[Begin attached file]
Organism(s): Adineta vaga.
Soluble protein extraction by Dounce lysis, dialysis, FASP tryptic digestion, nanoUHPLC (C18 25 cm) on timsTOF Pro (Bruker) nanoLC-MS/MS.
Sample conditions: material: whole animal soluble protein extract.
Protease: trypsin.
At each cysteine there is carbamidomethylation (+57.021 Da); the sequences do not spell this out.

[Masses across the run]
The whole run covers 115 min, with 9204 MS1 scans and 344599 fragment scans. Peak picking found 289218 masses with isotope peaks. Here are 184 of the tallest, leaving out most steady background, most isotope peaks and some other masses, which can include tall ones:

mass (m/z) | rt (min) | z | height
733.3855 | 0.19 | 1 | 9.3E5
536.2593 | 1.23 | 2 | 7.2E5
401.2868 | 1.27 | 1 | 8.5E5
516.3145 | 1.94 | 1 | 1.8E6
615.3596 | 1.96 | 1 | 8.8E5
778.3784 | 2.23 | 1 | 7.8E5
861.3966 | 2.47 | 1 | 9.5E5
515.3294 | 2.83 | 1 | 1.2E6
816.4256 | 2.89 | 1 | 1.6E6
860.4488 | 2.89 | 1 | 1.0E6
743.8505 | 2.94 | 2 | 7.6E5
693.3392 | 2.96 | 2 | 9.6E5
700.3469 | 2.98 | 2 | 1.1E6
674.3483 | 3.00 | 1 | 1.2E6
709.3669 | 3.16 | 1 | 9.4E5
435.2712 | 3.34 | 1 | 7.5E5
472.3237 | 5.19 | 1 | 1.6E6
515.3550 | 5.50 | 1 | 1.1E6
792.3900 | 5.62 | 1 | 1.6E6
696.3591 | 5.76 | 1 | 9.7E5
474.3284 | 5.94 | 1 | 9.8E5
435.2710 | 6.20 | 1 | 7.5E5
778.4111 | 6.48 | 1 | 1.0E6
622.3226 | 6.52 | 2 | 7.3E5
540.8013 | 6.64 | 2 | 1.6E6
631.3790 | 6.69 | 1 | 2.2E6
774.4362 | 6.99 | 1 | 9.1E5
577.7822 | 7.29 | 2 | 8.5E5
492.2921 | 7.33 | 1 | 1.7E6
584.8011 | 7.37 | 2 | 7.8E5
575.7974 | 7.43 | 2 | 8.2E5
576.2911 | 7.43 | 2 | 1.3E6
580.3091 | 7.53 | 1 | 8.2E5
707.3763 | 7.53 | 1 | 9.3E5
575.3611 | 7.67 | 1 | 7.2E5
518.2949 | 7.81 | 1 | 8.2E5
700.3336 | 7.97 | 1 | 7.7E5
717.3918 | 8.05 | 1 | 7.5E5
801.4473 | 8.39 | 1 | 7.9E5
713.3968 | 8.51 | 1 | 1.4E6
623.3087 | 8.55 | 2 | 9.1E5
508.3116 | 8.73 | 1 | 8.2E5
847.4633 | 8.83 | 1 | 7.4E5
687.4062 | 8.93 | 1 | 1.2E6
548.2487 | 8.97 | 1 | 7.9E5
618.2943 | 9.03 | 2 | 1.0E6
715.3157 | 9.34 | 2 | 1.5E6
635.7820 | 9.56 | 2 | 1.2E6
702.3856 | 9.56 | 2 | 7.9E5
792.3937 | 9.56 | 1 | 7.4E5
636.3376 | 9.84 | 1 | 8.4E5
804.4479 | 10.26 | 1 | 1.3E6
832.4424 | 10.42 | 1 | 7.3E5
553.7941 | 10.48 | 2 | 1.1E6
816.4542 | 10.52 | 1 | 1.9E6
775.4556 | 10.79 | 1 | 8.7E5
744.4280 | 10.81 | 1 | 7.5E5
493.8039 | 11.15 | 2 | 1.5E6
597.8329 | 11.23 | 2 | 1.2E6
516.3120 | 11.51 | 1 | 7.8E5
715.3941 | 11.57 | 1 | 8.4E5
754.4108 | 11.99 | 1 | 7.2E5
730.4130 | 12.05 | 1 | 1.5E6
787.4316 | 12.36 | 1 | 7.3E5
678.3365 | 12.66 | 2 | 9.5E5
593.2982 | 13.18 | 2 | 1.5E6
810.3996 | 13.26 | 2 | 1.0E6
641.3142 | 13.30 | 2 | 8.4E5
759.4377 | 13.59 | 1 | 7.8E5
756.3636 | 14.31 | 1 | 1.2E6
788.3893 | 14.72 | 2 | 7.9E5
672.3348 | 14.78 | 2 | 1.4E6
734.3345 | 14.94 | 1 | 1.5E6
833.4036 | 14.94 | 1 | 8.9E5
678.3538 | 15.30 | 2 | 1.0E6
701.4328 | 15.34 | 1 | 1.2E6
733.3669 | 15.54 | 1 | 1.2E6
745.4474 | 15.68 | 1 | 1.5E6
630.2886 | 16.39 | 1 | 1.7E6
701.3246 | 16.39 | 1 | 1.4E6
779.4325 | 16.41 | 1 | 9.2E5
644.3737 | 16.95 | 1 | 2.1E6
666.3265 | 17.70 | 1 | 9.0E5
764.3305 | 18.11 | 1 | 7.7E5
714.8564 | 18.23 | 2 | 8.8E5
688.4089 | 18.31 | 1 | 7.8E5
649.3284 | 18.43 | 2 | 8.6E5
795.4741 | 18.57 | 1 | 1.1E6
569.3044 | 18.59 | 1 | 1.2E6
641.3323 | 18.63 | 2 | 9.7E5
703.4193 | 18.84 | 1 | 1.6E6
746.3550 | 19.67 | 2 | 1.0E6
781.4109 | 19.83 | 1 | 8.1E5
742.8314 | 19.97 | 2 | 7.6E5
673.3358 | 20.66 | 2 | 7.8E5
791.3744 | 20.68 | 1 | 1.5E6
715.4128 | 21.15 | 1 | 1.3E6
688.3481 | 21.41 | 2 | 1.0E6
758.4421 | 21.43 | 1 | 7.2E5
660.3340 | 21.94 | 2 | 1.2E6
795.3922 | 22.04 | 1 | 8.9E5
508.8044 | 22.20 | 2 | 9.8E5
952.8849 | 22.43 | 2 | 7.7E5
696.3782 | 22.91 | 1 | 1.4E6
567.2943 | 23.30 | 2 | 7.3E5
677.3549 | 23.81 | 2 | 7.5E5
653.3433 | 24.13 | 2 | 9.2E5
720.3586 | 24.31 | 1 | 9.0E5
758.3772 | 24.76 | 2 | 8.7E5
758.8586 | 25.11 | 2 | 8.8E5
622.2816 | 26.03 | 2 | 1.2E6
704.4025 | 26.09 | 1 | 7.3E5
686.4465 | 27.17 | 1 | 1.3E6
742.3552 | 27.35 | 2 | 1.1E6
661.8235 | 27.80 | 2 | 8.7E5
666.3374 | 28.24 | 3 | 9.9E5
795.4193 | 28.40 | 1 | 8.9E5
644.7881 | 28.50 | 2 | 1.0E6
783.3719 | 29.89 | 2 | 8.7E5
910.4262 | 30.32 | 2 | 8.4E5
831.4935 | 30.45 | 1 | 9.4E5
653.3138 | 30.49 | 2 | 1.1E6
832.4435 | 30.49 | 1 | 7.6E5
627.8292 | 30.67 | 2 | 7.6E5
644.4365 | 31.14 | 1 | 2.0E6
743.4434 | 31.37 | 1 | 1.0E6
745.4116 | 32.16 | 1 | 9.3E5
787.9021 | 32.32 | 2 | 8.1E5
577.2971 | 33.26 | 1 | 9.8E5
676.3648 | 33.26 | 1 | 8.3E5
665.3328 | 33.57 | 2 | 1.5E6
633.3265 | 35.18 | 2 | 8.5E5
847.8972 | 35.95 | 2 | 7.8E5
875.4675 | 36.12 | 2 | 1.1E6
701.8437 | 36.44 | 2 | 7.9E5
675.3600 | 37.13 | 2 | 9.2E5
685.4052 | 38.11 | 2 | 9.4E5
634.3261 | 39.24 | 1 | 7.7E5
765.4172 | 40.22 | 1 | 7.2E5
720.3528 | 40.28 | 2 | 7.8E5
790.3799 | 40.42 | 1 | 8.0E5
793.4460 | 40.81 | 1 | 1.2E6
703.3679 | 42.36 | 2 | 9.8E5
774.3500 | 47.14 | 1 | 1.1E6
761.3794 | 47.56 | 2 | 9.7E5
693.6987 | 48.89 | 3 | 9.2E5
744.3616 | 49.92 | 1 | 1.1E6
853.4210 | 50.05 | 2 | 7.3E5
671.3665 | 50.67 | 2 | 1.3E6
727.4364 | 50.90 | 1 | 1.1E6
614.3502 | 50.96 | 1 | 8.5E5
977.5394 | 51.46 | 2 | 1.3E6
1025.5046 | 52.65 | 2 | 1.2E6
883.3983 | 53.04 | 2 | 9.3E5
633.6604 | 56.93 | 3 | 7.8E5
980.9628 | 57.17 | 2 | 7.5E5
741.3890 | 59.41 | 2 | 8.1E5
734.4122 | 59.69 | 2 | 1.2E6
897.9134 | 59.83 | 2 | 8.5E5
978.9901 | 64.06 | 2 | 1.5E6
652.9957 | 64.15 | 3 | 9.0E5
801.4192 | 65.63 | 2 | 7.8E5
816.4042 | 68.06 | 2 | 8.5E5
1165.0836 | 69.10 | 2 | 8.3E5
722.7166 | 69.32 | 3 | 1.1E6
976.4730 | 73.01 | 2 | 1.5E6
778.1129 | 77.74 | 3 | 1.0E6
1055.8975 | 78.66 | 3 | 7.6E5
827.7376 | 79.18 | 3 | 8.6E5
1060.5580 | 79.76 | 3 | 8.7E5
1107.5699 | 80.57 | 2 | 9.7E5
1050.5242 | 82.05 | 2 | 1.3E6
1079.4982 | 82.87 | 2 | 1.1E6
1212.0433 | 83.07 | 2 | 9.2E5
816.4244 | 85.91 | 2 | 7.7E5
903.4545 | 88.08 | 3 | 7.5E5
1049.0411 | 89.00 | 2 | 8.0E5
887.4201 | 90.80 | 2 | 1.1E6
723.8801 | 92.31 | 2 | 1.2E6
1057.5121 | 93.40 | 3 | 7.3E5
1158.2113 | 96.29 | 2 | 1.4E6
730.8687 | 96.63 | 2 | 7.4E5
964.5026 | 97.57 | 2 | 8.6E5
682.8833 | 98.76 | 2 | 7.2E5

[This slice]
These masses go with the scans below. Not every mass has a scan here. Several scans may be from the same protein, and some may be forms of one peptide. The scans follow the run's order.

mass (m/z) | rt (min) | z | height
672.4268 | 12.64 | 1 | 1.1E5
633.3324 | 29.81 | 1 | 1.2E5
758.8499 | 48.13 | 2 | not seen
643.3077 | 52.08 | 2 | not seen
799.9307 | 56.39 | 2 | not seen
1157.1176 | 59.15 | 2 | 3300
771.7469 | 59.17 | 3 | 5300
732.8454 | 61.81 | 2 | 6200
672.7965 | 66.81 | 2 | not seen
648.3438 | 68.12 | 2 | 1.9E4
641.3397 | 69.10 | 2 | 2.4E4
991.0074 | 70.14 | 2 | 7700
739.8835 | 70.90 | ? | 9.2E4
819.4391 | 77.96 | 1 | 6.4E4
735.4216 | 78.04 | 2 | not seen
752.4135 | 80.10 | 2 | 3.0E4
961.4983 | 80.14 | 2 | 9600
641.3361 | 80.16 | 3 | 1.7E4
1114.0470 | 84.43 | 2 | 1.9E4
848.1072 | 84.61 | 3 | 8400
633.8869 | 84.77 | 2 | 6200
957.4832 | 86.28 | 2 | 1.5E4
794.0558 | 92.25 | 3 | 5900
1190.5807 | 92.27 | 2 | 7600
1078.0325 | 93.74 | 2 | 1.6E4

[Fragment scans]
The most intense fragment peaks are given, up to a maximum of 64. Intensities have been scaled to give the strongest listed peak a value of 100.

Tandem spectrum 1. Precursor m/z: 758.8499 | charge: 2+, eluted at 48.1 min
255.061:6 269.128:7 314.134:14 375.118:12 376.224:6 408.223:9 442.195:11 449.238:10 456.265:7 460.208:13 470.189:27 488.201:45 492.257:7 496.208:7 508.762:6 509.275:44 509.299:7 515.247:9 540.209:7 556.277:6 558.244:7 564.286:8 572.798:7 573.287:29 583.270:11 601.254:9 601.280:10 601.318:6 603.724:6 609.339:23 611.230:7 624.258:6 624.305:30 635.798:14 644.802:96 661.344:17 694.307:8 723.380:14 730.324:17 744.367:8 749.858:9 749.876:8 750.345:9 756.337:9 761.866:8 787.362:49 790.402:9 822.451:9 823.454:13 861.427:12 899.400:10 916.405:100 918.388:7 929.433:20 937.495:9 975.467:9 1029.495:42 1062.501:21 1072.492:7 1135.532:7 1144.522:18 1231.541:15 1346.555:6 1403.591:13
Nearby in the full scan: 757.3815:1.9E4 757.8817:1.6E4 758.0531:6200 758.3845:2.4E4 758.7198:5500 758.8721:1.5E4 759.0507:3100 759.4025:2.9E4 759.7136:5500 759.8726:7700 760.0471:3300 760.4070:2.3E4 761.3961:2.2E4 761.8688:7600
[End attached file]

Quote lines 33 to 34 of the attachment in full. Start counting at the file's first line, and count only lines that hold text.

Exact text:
540.8013 | 6.64 | 2 | 1.6E6
631.3790 | 6.69 | 1 | 2.2E6